Publication Date


Advisor(s) - Committee Chair

Dr. Cheryl Davis (Director), Dr. Nancy Rice, Dr. Rodney King

Degree Program

Department of Biology

Degree Type

Master of Science


The incidence of tick-borne zoonoses such as Ehrlichiosis, Rocky Mountain Spotted Fever, and Lyme disease has steadily increased in the southeastern United States in recent years. According to the Centers for Disease Control and Prevention (CDC), the southeastern states accounted for 1,200 of the 27,000 total cases of Lyme disease reported in the U.S. in 2007. Although Ixodes scapularis is the most commonly recognized vector for the Lyme disease spirochete Borrelia burgdorferi, Dermacentor variabilis (a common vector for Rocky Mountain Spotted Fever) also has been shown to be a viable host for this pathogen. The purpose of the present study was to use PCR and DNA sequencing technologies to determine if Borrelia burgdorferi sensu lato is present in ticks and whole blood samples removed from raccoons and opossums trapped in south-central Kentucky.
Raccoons and opossums were trapped in Barren and Warren counties of Kentucky between June 2007 and June 2008. Ticks were removed and stored in 70% ethanol. Sterile blood samples were collected into three 10 ml tubes containing the anticoagulant K2EDTA and stored at 4°C. Genomic DNA was extracted from ticks and blood samples using a QIAamp DNA mini kit and a QIAamp DNA blood mini kit (Qiagen) respectively. DNA samples were analyzed by polymerase chain reaction (PCR) for the presence of B. burgdorferi using oligonucleotide primers specific for the OspA gene.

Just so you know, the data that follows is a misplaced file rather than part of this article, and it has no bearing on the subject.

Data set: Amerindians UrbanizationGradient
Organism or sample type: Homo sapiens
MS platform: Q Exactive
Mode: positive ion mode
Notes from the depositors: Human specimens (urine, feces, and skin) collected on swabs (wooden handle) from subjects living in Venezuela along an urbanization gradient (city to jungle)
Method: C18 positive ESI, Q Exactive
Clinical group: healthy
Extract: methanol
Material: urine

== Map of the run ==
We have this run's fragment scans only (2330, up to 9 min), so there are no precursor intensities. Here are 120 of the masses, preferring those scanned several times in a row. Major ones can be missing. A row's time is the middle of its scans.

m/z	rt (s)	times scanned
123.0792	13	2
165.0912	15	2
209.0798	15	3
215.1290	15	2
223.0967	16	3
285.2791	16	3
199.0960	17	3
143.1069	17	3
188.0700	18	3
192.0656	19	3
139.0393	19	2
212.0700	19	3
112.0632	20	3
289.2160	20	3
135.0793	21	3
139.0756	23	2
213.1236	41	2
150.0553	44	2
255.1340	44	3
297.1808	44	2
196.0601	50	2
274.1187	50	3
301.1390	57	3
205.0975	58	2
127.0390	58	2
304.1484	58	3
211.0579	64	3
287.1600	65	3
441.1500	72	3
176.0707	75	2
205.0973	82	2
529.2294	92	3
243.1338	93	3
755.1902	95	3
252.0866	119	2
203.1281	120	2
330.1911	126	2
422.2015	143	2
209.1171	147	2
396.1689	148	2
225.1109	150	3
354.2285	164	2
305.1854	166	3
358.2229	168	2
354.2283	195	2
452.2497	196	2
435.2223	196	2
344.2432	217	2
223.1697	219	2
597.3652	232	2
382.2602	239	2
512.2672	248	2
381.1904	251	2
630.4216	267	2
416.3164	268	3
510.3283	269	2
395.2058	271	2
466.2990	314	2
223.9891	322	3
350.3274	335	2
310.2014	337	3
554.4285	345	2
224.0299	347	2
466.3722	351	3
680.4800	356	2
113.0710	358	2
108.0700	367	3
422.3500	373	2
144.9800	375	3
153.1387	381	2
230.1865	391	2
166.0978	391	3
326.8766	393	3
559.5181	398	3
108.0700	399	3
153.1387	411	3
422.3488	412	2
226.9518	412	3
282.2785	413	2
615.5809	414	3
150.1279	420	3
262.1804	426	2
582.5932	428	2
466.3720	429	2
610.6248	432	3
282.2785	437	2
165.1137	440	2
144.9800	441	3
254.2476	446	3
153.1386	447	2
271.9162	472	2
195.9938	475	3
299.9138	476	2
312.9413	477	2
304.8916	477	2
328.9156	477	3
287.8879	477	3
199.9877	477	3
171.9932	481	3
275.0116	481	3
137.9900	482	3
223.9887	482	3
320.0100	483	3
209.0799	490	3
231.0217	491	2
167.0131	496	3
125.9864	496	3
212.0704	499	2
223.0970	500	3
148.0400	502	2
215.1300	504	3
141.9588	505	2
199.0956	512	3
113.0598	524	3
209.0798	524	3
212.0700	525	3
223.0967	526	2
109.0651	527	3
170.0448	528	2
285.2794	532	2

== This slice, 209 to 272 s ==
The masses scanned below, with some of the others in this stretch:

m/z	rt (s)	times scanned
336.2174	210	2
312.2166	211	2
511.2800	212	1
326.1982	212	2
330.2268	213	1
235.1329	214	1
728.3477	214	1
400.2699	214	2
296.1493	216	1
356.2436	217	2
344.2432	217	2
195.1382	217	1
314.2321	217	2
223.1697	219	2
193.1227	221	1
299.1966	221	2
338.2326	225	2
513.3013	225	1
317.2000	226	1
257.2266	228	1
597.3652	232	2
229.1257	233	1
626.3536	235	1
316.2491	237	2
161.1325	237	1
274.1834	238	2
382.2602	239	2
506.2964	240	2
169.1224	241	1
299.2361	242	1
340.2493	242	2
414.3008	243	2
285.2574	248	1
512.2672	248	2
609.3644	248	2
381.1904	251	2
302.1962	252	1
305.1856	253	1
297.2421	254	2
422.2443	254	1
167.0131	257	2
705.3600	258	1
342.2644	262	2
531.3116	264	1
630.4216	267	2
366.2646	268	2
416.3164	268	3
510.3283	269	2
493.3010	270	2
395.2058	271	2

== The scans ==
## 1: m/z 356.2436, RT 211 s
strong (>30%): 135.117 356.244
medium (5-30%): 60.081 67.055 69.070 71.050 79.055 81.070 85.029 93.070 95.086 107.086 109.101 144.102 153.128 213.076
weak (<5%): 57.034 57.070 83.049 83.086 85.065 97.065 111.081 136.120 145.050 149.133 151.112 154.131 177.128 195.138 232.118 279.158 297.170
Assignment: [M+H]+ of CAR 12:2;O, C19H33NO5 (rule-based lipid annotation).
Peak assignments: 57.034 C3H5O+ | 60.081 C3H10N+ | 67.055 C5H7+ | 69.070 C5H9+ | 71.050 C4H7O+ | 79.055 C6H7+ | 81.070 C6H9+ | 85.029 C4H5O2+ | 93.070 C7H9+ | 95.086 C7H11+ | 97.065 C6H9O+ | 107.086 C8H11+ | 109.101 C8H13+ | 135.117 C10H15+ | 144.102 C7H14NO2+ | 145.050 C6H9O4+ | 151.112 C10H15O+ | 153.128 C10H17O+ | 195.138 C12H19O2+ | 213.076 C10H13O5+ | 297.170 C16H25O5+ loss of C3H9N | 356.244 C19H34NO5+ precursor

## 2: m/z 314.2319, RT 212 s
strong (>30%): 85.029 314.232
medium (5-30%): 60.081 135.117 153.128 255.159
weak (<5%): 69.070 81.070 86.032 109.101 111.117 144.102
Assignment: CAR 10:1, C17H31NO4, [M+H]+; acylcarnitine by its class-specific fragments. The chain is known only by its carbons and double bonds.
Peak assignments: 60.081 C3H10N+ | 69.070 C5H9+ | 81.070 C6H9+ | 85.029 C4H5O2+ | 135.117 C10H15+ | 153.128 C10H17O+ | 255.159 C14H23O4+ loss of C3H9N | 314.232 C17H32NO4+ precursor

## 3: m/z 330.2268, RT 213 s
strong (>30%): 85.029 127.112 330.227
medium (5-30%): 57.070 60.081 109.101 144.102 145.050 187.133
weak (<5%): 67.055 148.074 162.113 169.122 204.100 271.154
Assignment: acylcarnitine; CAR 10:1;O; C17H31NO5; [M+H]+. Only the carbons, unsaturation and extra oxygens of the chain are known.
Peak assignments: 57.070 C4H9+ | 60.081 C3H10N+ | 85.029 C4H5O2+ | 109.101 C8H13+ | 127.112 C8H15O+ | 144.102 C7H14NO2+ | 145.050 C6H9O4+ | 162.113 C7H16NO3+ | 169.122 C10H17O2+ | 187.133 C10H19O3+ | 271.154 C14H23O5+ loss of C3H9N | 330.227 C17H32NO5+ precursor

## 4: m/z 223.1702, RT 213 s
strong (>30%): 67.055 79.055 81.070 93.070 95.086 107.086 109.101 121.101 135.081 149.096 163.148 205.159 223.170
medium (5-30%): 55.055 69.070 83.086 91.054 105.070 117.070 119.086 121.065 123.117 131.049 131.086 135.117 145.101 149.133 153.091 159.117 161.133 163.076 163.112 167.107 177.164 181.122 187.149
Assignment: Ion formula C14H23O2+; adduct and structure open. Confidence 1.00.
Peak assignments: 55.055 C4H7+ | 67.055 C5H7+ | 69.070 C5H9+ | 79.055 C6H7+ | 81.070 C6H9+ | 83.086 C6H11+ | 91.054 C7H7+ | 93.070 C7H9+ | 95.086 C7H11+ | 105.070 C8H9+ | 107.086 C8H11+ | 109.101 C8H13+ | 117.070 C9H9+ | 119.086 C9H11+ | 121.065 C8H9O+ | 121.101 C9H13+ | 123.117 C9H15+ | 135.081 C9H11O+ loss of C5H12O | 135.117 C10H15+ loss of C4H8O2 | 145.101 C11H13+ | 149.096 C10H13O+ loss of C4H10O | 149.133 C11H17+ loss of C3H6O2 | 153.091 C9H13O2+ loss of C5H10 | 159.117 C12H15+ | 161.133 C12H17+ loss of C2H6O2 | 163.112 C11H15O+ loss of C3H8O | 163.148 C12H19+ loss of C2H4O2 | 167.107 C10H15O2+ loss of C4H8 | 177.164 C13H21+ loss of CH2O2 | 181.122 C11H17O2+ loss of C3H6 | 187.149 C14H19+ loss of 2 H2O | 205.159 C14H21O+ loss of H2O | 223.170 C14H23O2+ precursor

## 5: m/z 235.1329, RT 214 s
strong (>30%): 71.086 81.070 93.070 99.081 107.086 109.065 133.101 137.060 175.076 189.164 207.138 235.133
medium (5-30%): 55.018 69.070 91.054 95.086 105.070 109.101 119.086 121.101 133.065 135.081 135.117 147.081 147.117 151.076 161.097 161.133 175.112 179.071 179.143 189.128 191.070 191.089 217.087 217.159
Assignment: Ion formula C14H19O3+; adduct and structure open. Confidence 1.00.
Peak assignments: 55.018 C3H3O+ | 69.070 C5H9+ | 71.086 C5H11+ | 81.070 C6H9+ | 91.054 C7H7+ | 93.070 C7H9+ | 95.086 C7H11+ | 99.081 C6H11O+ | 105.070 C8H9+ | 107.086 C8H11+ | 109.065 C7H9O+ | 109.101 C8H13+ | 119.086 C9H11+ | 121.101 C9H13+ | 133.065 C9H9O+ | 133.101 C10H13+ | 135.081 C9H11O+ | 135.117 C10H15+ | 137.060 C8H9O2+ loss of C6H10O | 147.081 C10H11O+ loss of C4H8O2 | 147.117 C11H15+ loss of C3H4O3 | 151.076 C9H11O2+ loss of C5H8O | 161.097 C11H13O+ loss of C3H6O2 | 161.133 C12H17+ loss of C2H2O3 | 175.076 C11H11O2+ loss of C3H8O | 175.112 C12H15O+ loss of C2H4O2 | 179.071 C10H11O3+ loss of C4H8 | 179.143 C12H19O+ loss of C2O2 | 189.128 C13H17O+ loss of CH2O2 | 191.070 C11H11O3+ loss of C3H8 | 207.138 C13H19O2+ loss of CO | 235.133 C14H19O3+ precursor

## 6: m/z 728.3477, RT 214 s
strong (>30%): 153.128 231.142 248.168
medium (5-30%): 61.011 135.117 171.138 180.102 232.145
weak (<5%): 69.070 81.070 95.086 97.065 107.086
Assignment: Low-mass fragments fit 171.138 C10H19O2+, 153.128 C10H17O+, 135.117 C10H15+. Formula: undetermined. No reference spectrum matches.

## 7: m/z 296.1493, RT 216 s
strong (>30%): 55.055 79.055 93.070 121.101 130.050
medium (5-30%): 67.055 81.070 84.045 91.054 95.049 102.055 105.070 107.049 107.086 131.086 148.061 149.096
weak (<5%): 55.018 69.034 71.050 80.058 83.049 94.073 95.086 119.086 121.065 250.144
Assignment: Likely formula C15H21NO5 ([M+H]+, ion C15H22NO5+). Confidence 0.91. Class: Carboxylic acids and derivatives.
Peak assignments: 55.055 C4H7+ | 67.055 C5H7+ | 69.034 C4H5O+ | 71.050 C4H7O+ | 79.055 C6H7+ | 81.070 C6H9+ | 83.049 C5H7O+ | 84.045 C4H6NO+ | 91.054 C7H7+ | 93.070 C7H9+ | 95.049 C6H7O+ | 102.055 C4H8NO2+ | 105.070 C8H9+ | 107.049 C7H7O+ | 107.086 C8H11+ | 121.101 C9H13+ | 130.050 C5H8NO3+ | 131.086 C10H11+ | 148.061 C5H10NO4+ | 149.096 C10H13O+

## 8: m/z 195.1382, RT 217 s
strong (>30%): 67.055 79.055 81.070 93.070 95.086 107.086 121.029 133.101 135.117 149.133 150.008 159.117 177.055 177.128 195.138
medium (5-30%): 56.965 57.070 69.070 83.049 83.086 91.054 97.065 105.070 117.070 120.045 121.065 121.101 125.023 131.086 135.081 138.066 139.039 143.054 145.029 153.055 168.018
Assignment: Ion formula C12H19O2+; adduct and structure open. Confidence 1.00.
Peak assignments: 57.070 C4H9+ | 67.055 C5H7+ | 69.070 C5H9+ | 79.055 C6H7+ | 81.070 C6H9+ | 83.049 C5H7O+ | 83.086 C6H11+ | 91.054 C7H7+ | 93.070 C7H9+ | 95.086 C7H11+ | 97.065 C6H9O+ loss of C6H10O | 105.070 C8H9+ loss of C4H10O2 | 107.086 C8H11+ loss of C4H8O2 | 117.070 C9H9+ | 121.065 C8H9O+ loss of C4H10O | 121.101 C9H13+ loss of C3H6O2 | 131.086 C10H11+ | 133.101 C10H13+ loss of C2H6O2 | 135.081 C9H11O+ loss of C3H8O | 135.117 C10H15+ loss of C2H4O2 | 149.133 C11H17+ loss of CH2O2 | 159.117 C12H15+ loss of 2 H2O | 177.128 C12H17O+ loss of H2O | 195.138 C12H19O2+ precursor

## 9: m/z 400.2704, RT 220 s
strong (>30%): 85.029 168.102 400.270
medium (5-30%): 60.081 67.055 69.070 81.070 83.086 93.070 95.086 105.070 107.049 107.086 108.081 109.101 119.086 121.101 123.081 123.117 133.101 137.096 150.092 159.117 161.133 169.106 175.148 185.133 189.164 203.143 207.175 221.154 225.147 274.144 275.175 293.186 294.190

A total of 976 ticks were collected. Three different species were obtained from raccoons; Dermacentor variabilis, Amblyomma americanum, and Ixodes sp. Dermacentor variabilis was the only tick species found on opossums. Twenty-five percent (163/642) of the tick DNA samples were positive for Borrelia burgdorferi. Prevalence of B. burgdorferi by tick species was 24.4% (141/577) in D. variabilis, 40.6% (13/32) in A. americanum, and 27.6% (8/29) in I. scapularis. In the present study, 15.7% (8/51) of the total raccoon blood samples examined by PCR were positive for B. burgdorferi, while no opossum blood samples were positive. The high prevalence of B. burgdorferi in ticks common to raccoons and opossums observed in this study, as well as in a tick species that aggressively bites humans in the southeast U. S. (A. americanum), creates concern that there are ample opportunities for people to come in contact with the infected ticks on these animals. Future studies are urgently needed to fully assess the presence and prevalence of B. burgdorferi in Kentucky and other southeastern states in the U. S.


Cell Biology | Genetics | Public Health